The following article has been copied from the recent issue of the COE Standard, the newsletter of the AVMA Council on Education (COE). Rather than following a quarterly publishing schedule, as was originally established, the COE Standard will deliver periodic news and alerts related to the accreditation of veterinary medical colleges. To receive the COE Standard via email, please sign up using the Newsletters link on the AVMA website. The COE Standard is only available to AVMA members.
We look for assurances of quality in our everyday lives; whether it’s a food product, a service provider or even a car, we feel more assured when there’s a certification or validation process that indicates consistency and quality. For veterinary medical and veterinary technology education, accreditation by the Council on Education (COE) or Committee on Veterinary Technician Education and Activities (CVTEA), respectively, provide that quality assurance.
Accreditation is a rigorous and comprehensive process of peer review that examines a college for quality assurance and quality improvement. This voluntary multistep process is as follows:
- The college completes a review of itself by compiling a self-study that assesses its strengths and areas for improvement based on the accreditation standards. The self-study provides evidence of how the college is meeting the standards of accreditation.
- A team of practitioners and academics perform an on-site review to validate the information in the self-study and evaluate the college based on the accreditation standards and defined policies and procedures. This includes visits to facilities used in instruction, interviews of students, faculty, staff, alumni and administration, reviews of college finances, a review of the admission process, a review of student outcomes assessment and other areas relating to the standards. It also includes graduate and employer surveys of graduate preparedness to practice.
- The site team creates a Report of Evaluation for the Council on Education.
- The Council on Education reviews and deliberates on the report and makes a decision regarding the program’s accreditation status.
For veterinary education, the COE evaluates the programs based on 11 standards of accreditation. The standards of accreditation are developed and periodically reviewed with input from the profession, educators and the public. Standards are not designed to make all programs look the same. They do allow opportunities for innovation, creativity and flexibility (This is also required by external recognition guidelines). In order for a program to be accredited, it must meet or exceed every one of the 11 standards.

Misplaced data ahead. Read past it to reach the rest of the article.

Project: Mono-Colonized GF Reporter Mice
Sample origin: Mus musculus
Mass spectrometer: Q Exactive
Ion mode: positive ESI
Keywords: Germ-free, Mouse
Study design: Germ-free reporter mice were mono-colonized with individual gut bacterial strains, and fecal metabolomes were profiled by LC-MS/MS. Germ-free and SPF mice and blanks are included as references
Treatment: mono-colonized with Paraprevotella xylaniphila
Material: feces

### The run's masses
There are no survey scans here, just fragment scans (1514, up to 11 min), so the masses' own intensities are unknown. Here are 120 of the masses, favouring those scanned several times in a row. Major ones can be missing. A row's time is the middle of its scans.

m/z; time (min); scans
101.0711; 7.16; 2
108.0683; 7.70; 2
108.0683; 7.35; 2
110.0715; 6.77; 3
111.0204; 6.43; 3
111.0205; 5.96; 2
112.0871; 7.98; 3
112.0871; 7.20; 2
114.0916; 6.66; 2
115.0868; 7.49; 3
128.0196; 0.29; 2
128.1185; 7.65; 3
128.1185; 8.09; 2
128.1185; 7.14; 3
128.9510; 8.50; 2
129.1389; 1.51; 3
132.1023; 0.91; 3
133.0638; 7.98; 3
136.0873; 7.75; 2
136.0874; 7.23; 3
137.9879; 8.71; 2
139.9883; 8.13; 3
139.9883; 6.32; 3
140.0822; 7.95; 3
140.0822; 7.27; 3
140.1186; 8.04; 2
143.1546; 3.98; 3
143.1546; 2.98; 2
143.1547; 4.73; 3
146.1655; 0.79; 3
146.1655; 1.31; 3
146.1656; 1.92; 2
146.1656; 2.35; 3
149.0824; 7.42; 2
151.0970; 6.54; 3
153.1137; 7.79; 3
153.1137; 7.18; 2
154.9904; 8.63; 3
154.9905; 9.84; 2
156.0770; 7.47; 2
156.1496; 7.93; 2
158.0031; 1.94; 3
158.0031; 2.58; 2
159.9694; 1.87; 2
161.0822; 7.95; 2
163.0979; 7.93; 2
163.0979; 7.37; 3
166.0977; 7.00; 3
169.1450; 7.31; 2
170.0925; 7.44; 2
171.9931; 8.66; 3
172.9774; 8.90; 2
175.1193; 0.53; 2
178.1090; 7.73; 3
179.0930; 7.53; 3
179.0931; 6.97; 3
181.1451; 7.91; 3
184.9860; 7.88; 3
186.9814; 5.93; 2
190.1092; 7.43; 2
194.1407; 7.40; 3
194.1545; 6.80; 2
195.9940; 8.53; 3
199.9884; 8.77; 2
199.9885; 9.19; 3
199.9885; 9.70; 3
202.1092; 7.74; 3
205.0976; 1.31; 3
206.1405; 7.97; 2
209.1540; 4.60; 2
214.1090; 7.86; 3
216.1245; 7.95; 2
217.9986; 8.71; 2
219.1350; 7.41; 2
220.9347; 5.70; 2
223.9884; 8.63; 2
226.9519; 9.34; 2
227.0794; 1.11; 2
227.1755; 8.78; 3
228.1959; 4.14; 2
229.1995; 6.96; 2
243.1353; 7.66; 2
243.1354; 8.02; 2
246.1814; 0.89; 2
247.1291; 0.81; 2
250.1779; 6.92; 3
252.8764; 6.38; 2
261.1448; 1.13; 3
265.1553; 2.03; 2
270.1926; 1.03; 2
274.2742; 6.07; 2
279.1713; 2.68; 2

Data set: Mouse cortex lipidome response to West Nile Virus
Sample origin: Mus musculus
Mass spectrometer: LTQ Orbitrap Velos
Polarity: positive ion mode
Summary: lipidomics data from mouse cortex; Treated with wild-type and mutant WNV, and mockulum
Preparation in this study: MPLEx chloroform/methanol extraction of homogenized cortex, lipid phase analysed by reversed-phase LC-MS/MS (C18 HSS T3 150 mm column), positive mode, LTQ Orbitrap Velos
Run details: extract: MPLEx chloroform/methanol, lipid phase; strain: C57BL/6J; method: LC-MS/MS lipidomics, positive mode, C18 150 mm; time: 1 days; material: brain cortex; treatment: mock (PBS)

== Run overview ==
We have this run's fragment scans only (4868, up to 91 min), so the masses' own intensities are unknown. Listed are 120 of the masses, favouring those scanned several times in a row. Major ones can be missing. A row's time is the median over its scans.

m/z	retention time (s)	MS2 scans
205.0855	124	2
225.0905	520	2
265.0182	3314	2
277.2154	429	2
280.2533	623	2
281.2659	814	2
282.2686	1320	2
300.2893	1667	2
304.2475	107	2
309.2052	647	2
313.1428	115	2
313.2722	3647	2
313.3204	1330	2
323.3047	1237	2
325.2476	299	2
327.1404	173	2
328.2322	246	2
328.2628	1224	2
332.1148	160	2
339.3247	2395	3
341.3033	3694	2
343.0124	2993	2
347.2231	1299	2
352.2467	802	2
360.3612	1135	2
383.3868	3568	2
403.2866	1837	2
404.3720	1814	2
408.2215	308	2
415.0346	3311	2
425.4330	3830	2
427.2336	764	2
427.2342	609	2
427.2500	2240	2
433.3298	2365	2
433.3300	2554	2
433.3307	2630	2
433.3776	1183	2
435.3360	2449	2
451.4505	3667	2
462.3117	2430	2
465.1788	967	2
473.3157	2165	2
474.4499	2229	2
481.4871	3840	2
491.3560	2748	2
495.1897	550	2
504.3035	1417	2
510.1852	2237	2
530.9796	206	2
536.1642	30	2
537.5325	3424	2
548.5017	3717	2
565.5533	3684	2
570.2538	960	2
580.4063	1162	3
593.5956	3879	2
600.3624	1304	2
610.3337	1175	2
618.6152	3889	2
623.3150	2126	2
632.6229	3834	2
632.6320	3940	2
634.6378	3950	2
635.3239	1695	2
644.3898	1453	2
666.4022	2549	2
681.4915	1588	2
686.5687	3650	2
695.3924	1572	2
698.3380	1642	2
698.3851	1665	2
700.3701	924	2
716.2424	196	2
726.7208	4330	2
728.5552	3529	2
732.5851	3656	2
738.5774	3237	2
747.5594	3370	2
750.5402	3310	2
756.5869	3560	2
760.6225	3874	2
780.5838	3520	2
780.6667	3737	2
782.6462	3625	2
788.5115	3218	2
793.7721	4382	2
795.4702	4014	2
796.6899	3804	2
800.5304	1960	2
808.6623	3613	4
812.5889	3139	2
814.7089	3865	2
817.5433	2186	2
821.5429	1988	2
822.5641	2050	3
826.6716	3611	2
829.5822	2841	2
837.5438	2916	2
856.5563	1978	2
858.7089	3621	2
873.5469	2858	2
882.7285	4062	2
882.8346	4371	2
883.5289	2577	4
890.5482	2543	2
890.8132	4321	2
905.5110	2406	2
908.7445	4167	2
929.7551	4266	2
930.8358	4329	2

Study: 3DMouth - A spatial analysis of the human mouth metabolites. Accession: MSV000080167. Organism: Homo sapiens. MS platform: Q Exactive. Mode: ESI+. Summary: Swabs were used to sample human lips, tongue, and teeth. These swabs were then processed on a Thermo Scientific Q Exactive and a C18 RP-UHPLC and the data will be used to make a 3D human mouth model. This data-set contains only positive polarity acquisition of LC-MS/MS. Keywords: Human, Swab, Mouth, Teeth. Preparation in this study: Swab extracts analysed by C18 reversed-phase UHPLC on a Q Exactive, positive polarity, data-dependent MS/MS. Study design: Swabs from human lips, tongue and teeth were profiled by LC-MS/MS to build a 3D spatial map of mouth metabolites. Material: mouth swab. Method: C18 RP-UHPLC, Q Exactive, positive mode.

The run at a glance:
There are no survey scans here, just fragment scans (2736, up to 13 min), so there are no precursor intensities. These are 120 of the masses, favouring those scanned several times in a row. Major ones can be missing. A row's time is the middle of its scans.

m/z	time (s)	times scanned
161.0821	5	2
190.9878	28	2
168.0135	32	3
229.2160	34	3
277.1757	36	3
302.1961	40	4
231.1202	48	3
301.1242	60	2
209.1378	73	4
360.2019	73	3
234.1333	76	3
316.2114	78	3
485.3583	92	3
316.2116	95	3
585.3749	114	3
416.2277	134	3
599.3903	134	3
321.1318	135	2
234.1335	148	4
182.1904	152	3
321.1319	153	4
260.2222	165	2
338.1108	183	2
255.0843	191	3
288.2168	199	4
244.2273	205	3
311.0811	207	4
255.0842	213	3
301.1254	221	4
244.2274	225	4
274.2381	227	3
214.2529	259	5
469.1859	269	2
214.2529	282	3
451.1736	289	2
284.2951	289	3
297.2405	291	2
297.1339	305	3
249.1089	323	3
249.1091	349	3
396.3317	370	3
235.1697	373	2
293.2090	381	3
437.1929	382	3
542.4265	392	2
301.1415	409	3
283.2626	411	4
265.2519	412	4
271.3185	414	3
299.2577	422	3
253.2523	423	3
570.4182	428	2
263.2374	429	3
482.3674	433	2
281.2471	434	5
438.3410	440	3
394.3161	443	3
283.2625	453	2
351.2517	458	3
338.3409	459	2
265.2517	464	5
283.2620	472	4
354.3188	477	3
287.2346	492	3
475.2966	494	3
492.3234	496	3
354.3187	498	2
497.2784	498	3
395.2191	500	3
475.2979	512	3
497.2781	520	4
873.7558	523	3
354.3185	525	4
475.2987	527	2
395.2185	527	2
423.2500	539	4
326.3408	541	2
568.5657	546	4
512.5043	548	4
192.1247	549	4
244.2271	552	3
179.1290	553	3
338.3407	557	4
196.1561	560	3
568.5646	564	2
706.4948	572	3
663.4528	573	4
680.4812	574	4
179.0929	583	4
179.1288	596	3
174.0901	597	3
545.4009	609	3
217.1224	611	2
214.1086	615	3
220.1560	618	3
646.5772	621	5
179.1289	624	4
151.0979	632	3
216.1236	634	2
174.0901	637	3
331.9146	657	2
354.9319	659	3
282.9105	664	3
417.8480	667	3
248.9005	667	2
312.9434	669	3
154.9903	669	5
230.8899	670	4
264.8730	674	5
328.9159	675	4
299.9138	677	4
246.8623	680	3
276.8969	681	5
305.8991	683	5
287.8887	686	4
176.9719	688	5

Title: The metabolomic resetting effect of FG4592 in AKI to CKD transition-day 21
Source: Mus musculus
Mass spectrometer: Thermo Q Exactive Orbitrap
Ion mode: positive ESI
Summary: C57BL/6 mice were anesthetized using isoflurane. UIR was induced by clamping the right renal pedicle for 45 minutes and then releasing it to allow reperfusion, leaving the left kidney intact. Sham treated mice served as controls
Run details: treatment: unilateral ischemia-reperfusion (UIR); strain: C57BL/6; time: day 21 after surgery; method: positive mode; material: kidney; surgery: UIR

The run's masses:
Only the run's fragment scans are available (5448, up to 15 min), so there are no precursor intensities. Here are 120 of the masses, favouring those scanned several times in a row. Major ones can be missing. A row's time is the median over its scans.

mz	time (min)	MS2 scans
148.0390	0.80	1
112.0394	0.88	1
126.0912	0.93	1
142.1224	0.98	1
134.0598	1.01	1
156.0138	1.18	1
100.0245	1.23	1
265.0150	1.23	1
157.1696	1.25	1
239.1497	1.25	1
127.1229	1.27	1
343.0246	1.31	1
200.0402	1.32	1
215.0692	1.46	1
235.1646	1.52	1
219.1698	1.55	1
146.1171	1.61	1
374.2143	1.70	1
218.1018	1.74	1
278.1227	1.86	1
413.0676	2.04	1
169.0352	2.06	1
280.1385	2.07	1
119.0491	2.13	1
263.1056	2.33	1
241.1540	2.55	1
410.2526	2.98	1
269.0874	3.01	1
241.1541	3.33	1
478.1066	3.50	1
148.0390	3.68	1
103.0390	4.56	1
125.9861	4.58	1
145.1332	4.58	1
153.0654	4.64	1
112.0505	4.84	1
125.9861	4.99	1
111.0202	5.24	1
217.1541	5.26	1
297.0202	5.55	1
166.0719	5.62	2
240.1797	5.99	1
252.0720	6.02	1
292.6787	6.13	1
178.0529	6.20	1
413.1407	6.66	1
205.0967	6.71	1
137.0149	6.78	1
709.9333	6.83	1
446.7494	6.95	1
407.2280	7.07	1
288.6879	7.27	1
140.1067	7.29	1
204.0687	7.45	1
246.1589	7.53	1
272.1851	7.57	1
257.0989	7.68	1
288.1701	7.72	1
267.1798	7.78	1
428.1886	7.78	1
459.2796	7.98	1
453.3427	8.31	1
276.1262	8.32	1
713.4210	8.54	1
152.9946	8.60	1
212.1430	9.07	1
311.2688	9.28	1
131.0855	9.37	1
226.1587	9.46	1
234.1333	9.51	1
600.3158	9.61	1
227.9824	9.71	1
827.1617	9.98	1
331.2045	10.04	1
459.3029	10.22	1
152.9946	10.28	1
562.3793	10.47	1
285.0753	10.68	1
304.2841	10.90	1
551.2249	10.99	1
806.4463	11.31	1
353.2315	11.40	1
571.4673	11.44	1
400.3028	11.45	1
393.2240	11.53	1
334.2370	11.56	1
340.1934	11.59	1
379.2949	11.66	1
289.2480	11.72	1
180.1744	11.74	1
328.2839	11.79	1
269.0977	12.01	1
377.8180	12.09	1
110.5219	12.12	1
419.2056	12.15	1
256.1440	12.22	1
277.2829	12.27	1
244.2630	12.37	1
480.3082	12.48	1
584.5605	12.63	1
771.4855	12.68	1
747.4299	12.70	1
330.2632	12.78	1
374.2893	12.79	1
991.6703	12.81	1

Accreditation is a voluntary process. COE accreditation (or ECFVG or PAVE certification) is required for a graduate of a veterinary medical educational program to be eligible to sit for the North American Veterinary Licensing Examination (NAVLE). Furthermore, COE accreditation is required for veterinary medical students to be eligible to receive Health Professions Student Loans through the U.S. Department of Health and Human Services. COE accreditation is programmatic, meaning the assessment is specific to the veterinary medical program. A veterinary medical program must be part of an institution of higher learning that is accredited by a recognized accreditation body or, in the case of foreign veterinary schools, recognized by their government. Accreditation of an institution of higher learning as a whole is known as institutional accreditation.
For veterinary students, attending and graduating from an accredited school means that they meet a basic science and clinical competency threshold for entry into veterinary practice, as well as eligibility for professional credentialing and licensure. For employers, accreditation assures that the veterinarians they hire are competent and prepared to begin practice. For veterinary educational programs, accreditation means that they provide satisfactory education compared to national standards. For animal owners and the public, accreditation assures the continued quality of veterinary medicine to protect animal health and welfare.
For more information about accreditation, including the accreditation process, visit the Accreditation section of the AVMA website. Additional information on accreditation in general can be found on the Association of Specialized and Professional Accreditors (ASPA) website and on the Council for Higher Education Accreditation (CHEA) website.